Vorticism: avant-garde art at the Tate Britain, London

VorticismIn the years before the outbreak of World War One, European artists developed a variety of different styles to reflect the pace of change and industrialization in what used to be a traditional continent.

Cubism and Futurism were two of the biggest movements. One of the briefest and most vibrant was Vorticism. The Vorticists started around 1913 and focused on the hard lines and quick pace of the machine age.

Now the Tate Britain in London is hosting a major exhibition on the movement called The Vorticists: Manifesto for a Modern World. It brings together more than 100 Vorticist works from all the major players.

One of the leaders of the movement was Wyndham Lewis, although some Vorticists say the only reason he was popularly seen as the leader was because he gave more interviews to the press. He was certainly important, though. Lewis was the founder of the Vorticist journal Blast, the first issue of which had a hot pink cover and featured writings by T.S. Eliot and Ford Madox Ford. A whole section of the exhibition is dedicated to this journal and its groundbreaking design and typography.

Some of the rarer works on display include those from the many women welcomed into Vorticist ranks, a daring move at the time. There are also the Vorticist photos of Alvin Langdon Coburn, often hailed as the first abstract photographs. These photos will blow your mind and hurt your eyes.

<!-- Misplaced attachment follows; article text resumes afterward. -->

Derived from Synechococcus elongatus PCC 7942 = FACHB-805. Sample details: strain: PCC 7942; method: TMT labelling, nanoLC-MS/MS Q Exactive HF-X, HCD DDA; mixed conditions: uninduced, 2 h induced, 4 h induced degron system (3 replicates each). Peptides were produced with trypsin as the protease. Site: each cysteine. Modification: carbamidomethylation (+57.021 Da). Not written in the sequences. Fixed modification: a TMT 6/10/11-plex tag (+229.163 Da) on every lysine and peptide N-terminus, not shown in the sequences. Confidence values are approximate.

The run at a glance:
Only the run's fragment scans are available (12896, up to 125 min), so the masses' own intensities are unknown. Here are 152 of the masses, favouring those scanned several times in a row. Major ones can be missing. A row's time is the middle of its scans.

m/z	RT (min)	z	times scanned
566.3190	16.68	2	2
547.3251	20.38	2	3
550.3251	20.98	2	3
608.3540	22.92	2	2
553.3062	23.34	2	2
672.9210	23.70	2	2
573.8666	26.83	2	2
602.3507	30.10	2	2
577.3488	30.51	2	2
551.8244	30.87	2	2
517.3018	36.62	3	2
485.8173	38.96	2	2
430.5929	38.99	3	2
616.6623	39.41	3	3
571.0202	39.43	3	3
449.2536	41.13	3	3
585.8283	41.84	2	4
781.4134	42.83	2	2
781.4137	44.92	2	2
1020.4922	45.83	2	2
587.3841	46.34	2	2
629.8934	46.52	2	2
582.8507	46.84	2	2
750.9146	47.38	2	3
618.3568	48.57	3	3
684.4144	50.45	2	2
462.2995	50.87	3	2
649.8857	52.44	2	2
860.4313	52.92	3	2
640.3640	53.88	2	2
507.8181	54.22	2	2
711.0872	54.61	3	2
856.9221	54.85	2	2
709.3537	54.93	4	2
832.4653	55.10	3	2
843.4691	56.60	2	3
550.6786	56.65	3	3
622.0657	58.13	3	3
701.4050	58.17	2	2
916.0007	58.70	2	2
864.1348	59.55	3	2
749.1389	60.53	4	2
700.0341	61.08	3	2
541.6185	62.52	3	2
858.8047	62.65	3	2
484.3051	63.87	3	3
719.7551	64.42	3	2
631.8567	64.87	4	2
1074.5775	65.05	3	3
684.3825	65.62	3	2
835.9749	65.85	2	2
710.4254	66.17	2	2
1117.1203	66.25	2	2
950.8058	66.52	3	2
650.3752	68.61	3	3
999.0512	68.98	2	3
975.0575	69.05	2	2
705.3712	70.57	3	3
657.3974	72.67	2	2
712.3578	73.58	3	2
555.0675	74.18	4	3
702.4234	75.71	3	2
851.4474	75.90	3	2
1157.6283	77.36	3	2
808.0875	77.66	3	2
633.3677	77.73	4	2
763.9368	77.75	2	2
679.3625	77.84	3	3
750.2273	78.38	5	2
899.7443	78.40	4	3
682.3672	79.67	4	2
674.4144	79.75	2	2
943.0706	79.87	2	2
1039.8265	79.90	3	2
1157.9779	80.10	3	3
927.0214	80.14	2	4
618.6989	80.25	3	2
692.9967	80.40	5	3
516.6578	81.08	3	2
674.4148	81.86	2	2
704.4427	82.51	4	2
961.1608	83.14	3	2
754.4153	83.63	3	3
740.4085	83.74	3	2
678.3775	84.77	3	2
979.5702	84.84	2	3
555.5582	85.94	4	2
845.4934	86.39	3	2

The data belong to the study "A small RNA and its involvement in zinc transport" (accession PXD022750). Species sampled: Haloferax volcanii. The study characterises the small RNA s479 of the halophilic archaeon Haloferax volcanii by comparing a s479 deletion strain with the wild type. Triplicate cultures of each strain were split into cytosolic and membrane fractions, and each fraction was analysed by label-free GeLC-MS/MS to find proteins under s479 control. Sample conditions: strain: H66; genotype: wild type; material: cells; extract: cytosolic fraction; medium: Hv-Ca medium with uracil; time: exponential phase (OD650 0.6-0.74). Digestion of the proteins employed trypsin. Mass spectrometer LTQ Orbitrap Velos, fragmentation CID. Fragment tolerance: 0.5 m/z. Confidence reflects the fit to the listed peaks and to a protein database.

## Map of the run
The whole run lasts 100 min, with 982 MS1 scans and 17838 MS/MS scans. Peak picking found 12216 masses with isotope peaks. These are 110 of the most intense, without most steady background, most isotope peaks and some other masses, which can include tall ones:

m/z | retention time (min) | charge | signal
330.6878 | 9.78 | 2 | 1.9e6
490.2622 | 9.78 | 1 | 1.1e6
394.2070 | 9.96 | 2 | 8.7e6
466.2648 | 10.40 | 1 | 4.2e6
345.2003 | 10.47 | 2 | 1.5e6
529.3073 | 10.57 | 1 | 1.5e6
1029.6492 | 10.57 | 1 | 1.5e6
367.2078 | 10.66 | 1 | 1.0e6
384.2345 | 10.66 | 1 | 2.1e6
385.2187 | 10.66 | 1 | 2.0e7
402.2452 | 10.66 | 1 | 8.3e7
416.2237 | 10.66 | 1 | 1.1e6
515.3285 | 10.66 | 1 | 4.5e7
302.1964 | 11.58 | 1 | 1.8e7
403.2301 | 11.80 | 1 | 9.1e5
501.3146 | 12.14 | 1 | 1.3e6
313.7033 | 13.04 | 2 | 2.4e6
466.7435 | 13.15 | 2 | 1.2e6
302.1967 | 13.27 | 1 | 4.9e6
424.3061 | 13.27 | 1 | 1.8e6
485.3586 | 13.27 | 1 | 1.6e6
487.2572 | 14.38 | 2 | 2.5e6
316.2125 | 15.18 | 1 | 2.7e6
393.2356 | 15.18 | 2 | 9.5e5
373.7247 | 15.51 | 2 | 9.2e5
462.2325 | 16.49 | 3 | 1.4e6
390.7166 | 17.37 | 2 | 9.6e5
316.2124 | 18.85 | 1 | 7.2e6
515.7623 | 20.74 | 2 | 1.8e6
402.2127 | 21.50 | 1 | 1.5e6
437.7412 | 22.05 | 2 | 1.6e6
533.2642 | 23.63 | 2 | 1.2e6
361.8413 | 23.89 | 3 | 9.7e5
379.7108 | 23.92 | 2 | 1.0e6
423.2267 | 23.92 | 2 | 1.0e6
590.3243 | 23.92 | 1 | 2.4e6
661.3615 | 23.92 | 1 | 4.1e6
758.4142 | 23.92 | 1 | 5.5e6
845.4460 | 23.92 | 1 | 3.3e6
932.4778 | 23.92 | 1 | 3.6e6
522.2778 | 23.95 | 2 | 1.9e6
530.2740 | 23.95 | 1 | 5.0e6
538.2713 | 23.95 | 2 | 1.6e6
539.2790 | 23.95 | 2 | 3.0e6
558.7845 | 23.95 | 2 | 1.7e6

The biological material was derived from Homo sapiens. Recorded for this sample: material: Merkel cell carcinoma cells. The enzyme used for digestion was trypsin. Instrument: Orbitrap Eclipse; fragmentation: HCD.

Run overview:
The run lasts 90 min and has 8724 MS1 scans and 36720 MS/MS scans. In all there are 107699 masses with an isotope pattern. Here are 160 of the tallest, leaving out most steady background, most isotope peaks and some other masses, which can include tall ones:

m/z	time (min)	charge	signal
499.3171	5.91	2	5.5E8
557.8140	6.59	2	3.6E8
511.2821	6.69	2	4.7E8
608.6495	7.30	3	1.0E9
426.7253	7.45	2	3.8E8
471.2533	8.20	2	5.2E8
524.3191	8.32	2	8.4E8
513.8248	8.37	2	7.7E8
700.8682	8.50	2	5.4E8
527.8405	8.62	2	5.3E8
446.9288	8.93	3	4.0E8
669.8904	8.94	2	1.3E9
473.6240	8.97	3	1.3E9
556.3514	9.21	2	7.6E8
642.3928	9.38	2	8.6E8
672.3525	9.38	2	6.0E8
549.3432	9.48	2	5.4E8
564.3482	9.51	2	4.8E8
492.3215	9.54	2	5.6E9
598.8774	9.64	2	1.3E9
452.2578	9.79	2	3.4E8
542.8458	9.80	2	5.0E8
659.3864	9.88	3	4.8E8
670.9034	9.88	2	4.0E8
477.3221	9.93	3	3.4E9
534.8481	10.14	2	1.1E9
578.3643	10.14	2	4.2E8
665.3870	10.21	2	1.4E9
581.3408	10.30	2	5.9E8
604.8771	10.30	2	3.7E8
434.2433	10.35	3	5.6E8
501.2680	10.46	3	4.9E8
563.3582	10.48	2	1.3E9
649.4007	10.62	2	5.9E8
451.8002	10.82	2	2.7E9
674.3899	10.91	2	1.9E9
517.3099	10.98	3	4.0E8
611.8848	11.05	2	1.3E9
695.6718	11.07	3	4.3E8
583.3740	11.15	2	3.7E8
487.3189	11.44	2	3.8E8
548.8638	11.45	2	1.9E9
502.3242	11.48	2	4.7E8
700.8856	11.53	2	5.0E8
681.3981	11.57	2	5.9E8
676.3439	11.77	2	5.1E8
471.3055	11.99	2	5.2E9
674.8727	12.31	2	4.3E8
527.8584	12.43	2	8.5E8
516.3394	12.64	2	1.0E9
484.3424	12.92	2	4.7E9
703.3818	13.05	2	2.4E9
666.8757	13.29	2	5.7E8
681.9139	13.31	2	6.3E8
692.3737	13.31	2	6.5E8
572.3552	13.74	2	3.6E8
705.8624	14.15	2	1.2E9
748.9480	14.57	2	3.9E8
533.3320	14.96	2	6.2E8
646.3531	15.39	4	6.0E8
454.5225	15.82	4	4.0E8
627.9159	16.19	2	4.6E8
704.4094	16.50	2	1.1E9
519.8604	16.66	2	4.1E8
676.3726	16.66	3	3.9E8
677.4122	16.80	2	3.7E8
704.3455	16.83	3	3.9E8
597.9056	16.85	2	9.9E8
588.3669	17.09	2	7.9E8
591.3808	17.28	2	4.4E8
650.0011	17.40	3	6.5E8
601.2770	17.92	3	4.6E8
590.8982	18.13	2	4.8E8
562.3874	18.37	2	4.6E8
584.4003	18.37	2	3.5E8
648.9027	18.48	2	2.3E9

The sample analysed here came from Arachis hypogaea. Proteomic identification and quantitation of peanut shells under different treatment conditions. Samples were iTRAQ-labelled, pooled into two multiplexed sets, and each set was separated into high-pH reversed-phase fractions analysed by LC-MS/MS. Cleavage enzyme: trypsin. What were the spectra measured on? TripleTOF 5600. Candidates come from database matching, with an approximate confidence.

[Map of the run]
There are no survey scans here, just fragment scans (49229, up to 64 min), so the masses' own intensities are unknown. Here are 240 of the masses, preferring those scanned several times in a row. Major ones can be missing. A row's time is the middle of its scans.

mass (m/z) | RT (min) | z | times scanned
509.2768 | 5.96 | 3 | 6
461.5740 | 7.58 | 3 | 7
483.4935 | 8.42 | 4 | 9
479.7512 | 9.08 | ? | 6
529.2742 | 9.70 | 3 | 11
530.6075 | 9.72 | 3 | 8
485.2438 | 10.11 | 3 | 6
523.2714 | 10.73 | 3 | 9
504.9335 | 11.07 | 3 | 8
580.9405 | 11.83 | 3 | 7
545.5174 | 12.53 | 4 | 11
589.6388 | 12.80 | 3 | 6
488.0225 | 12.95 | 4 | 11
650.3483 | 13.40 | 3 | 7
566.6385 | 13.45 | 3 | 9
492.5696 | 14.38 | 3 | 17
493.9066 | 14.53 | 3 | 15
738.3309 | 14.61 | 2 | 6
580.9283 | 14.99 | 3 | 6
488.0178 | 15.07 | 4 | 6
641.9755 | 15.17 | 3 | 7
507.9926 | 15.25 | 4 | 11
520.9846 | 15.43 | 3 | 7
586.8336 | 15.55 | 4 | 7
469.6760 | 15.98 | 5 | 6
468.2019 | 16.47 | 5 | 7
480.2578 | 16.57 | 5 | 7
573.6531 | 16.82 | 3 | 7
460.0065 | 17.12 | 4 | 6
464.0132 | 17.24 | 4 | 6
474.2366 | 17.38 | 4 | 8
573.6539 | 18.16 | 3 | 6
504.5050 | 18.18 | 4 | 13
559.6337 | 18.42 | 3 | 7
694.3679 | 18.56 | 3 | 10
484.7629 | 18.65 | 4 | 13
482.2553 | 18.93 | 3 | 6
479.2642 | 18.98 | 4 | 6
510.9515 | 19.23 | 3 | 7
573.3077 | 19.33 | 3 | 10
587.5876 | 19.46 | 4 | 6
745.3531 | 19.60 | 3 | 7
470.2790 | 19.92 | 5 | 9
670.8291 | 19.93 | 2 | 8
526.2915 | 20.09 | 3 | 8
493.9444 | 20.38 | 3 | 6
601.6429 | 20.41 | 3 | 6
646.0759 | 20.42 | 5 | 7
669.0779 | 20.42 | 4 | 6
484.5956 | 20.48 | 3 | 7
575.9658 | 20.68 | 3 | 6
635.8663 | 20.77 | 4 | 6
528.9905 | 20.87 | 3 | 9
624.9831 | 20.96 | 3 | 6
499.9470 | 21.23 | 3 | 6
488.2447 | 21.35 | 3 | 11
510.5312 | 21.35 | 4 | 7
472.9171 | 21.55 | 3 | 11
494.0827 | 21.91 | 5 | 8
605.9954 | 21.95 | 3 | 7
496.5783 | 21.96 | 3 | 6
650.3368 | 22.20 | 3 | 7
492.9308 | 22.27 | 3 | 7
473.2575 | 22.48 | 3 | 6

%Gallery-126430%While Vorticism was mainly a British movement, this exhibition also explores its influences on the New York modern art scene. In fact, it was an American poet, Ezra Pound, who gave the movement its name.

The output of this movement was remarkably small. Blast only had two issues, and there were only two Vorticist exhibitions. World War One killed some of the Vorticists and left others embittered against the modern world. Yet Vorticism had a major impact on modern art and its works are still discussed and copied today. The two issues of Blast are still in print almost a century after they first appeared. One advantage of its brevity is that an exhibition of this size can encompass a majority of the major works, giving the visitor a full understanding of the meteoric life of one of modern art’s most intriguing avant-garde movements.

The Vorticists: Manifesto for a Modern World opened yesterday and will run until September 4.

[Image of Workshop c. 1914-5, by Wyndham Lewis courtesy of the Wyndham Lewis Memorial Trust]